Tolkappiyam, the oldest extant Tamil grammar, lays the foundation for the language of Sangam Literature. This treatise, attributed to the sage Tolkappiyar, provides exhaustive rules that governed the language’s morphology, phonology, and syntax during the Sangam period.
A unique feature of Sangam Literature is the concept of ‘Tinai’, which associates particular landscapes with specific emotions or themes. The language, in its descriptions and metaphors, is tailored to fit these landscapes. For instance, ‘Kurinji’ (mountainous terrain) is often linked with clandestine love, and the vocabulary used resonates with this setting, encompassing the flora, fauna, and ethos of the mountains.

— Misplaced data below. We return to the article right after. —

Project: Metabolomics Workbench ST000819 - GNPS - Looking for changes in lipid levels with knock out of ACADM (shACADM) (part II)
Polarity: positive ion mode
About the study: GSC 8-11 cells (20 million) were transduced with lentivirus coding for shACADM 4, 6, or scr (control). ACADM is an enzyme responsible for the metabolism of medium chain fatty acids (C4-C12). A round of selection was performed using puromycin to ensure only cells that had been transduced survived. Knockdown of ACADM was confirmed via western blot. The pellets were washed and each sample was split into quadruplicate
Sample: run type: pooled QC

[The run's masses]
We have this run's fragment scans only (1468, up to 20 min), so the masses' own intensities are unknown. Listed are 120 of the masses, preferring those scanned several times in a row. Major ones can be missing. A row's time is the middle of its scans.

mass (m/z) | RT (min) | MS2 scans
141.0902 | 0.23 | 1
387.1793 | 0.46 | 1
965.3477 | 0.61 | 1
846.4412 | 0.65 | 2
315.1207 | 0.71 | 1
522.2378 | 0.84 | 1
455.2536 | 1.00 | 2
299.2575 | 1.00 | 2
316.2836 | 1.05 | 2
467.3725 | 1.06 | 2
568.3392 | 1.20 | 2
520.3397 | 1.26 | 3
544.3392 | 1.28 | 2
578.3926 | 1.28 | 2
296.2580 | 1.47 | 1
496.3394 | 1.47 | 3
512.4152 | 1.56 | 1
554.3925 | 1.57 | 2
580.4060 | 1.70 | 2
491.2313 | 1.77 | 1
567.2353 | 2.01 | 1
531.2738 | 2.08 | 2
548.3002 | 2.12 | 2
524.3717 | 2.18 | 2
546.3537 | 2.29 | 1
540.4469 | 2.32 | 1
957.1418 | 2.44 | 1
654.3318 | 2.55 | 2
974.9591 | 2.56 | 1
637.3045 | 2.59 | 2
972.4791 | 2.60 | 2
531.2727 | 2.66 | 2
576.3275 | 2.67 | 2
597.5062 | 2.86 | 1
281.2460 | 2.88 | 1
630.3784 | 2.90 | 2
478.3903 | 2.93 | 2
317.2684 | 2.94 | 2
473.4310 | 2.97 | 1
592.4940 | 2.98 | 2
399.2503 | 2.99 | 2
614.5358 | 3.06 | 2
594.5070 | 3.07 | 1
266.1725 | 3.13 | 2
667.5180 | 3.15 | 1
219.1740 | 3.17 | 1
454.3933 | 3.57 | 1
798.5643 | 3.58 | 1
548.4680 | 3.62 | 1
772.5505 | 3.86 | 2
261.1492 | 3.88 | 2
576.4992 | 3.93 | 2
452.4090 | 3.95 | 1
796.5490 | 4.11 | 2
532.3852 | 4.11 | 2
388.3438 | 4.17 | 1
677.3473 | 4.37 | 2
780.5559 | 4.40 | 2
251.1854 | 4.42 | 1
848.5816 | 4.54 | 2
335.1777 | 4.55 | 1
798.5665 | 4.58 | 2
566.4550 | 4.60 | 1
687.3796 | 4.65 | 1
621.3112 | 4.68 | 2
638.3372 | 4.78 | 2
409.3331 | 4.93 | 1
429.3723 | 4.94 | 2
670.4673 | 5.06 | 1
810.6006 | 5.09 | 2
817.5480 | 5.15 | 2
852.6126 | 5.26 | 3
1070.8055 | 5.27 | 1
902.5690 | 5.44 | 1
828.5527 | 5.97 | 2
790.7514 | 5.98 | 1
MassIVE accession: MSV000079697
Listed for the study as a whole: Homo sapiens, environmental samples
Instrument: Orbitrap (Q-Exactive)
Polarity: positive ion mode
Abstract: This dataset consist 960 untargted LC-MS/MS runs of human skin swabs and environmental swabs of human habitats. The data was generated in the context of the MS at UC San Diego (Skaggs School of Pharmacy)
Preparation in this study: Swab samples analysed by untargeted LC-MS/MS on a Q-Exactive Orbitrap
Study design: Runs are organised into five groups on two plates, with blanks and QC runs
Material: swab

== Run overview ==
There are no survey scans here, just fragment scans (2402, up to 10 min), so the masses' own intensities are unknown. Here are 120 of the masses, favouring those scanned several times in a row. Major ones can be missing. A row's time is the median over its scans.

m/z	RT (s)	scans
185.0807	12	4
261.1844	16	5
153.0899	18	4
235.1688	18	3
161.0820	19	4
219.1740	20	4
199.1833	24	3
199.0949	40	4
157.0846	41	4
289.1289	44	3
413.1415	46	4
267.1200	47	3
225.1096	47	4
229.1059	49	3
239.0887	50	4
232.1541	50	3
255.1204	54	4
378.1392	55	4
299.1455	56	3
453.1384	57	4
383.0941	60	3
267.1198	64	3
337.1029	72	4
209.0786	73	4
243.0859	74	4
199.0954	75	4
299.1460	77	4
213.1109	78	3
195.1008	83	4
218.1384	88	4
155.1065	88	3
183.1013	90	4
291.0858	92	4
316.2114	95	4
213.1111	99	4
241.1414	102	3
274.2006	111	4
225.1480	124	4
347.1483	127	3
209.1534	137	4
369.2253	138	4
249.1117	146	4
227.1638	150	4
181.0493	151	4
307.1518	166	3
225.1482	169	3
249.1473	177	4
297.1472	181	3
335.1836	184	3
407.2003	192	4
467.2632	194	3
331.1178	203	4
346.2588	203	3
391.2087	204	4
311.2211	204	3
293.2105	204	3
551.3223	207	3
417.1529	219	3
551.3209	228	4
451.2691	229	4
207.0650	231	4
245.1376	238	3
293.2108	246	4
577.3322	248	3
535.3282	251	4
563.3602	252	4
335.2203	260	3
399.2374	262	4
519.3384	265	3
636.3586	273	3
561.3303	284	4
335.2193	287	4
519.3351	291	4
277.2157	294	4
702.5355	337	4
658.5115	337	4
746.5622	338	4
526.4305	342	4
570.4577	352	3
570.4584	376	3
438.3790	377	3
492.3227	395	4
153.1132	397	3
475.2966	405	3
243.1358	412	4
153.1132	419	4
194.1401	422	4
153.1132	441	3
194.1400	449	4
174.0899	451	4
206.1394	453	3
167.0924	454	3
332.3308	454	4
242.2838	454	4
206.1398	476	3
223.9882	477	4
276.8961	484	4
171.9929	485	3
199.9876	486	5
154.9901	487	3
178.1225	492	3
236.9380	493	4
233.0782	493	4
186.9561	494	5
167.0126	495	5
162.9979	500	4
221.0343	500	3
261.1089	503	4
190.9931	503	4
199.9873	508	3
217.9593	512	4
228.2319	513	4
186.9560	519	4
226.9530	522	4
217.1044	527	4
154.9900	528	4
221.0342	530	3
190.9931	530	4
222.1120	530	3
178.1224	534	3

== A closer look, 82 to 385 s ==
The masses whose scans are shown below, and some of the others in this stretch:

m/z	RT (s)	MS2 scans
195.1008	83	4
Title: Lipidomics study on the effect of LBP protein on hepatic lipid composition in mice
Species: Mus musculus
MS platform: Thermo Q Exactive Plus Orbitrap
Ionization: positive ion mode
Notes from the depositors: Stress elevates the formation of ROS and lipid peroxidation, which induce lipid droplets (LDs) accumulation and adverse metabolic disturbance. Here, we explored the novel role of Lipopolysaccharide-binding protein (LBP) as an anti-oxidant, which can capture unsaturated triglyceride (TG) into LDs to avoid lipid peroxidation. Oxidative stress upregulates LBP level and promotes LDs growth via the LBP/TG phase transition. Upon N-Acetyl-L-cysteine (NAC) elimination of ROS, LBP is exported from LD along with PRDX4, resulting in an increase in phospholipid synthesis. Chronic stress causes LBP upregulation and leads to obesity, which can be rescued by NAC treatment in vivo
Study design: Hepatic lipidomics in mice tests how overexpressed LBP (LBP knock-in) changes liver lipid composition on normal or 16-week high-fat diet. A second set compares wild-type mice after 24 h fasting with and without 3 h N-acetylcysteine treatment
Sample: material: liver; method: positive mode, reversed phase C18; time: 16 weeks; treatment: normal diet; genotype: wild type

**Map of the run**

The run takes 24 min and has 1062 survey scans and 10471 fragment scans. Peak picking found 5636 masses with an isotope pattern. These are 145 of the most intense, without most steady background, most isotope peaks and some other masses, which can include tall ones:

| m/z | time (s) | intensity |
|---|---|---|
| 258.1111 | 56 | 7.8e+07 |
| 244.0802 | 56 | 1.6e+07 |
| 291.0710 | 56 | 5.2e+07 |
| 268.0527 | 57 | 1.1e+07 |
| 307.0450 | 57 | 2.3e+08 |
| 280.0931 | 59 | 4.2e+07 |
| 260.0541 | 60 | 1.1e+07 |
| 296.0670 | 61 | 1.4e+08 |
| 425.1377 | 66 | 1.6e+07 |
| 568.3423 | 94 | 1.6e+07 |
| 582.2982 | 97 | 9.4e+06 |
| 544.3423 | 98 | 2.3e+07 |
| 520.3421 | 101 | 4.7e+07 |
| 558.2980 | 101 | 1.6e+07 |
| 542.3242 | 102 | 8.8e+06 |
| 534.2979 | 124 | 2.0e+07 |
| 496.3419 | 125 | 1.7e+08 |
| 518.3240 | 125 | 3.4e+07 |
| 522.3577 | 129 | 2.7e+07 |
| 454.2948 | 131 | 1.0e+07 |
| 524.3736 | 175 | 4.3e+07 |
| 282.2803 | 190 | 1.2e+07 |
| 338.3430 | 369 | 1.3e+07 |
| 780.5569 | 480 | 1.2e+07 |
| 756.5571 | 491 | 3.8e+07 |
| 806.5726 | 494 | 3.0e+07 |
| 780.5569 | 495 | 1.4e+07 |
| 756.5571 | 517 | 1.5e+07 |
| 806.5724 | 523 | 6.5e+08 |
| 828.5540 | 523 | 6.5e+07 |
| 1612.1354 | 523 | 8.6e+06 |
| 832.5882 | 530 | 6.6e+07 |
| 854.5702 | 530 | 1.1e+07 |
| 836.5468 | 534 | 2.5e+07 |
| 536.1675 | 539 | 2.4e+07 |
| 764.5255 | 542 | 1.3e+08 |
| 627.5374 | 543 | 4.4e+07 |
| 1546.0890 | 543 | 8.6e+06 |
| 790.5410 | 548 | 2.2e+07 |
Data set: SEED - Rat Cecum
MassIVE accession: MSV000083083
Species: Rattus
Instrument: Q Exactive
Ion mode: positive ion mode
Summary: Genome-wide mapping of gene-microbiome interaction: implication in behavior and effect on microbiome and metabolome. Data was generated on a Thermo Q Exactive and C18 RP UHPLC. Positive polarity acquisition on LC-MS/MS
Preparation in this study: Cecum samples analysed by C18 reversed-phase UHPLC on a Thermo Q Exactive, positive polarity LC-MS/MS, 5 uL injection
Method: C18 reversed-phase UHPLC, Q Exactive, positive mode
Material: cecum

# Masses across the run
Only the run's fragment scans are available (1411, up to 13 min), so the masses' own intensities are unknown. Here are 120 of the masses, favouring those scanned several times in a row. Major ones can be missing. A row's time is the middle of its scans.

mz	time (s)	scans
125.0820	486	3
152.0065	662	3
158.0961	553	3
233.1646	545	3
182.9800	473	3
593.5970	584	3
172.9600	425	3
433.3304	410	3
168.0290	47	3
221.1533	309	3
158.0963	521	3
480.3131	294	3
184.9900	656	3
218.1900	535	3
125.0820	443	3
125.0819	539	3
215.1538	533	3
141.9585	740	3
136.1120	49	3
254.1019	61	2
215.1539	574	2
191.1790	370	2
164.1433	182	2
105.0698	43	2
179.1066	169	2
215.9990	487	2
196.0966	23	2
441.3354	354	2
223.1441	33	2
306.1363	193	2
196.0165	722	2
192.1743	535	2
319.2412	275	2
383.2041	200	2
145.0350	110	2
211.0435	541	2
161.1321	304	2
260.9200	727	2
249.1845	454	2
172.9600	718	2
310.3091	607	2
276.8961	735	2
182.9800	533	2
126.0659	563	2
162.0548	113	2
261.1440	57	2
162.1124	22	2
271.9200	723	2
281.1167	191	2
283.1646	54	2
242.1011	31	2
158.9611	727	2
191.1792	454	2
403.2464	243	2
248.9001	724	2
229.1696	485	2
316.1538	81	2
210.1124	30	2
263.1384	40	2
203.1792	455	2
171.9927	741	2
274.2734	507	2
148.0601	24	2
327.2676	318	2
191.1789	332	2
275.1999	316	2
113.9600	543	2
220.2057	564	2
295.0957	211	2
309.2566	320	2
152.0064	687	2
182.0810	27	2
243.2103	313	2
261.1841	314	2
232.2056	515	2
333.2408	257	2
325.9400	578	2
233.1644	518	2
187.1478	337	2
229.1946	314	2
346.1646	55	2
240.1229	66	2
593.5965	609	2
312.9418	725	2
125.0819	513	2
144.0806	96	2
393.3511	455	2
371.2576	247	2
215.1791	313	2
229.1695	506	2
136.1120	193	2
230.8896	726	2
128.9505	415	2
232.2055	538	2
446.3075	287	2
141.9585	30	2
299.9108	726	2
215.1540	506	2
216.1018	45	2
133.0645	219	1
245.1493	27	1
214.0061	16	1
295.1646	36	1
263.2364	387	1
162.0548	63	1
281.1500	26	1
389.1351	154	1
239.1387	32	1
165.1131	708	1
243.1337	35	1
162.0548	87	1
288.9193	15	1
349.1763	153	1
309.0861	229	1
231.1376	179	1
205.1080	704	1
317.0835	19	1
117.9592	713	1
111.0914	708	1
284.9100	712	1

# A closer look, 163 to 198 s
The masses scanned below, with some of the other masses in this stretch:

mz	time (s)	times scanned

Agattinai and Purattinai:
The Sangam language often fluctuated between ‘Agattinai’ (inner field, dealing with personal emotions and relationships) and ‘Purattinai’ (outer field, focusing on valor, ethics, and societal aspects). The diction used would be attuned to the theme being discussed.
The Sangam-era Tamil had a rich lexicon, drawing from nature, society, and the experiences of daily life. There was an abundance of synonyms, allowing poets to pick words with precision to suit the rhythm, context, and emotion.
2. Agastya and the Tamil Language
Agastya is often credited with standardizing the Tamil language. The tale goes that Lord Shiva, noticing that Sanskrit was becoming predominant, instructed Agastya to descend to the south and create a grammar for the Tamil people. This grammar, named ‘Agattiyam,’ became a seminal work, laying the foundation for Tamil literature. While the actual text of Agattiyam has been lost to history, its influence remains in the subsequent grammatical texts.
Reference: Tamil tradition, accounts from Tholkappiyam (the oldest surviving Tamil grammar).
3. The Sangam Assemblies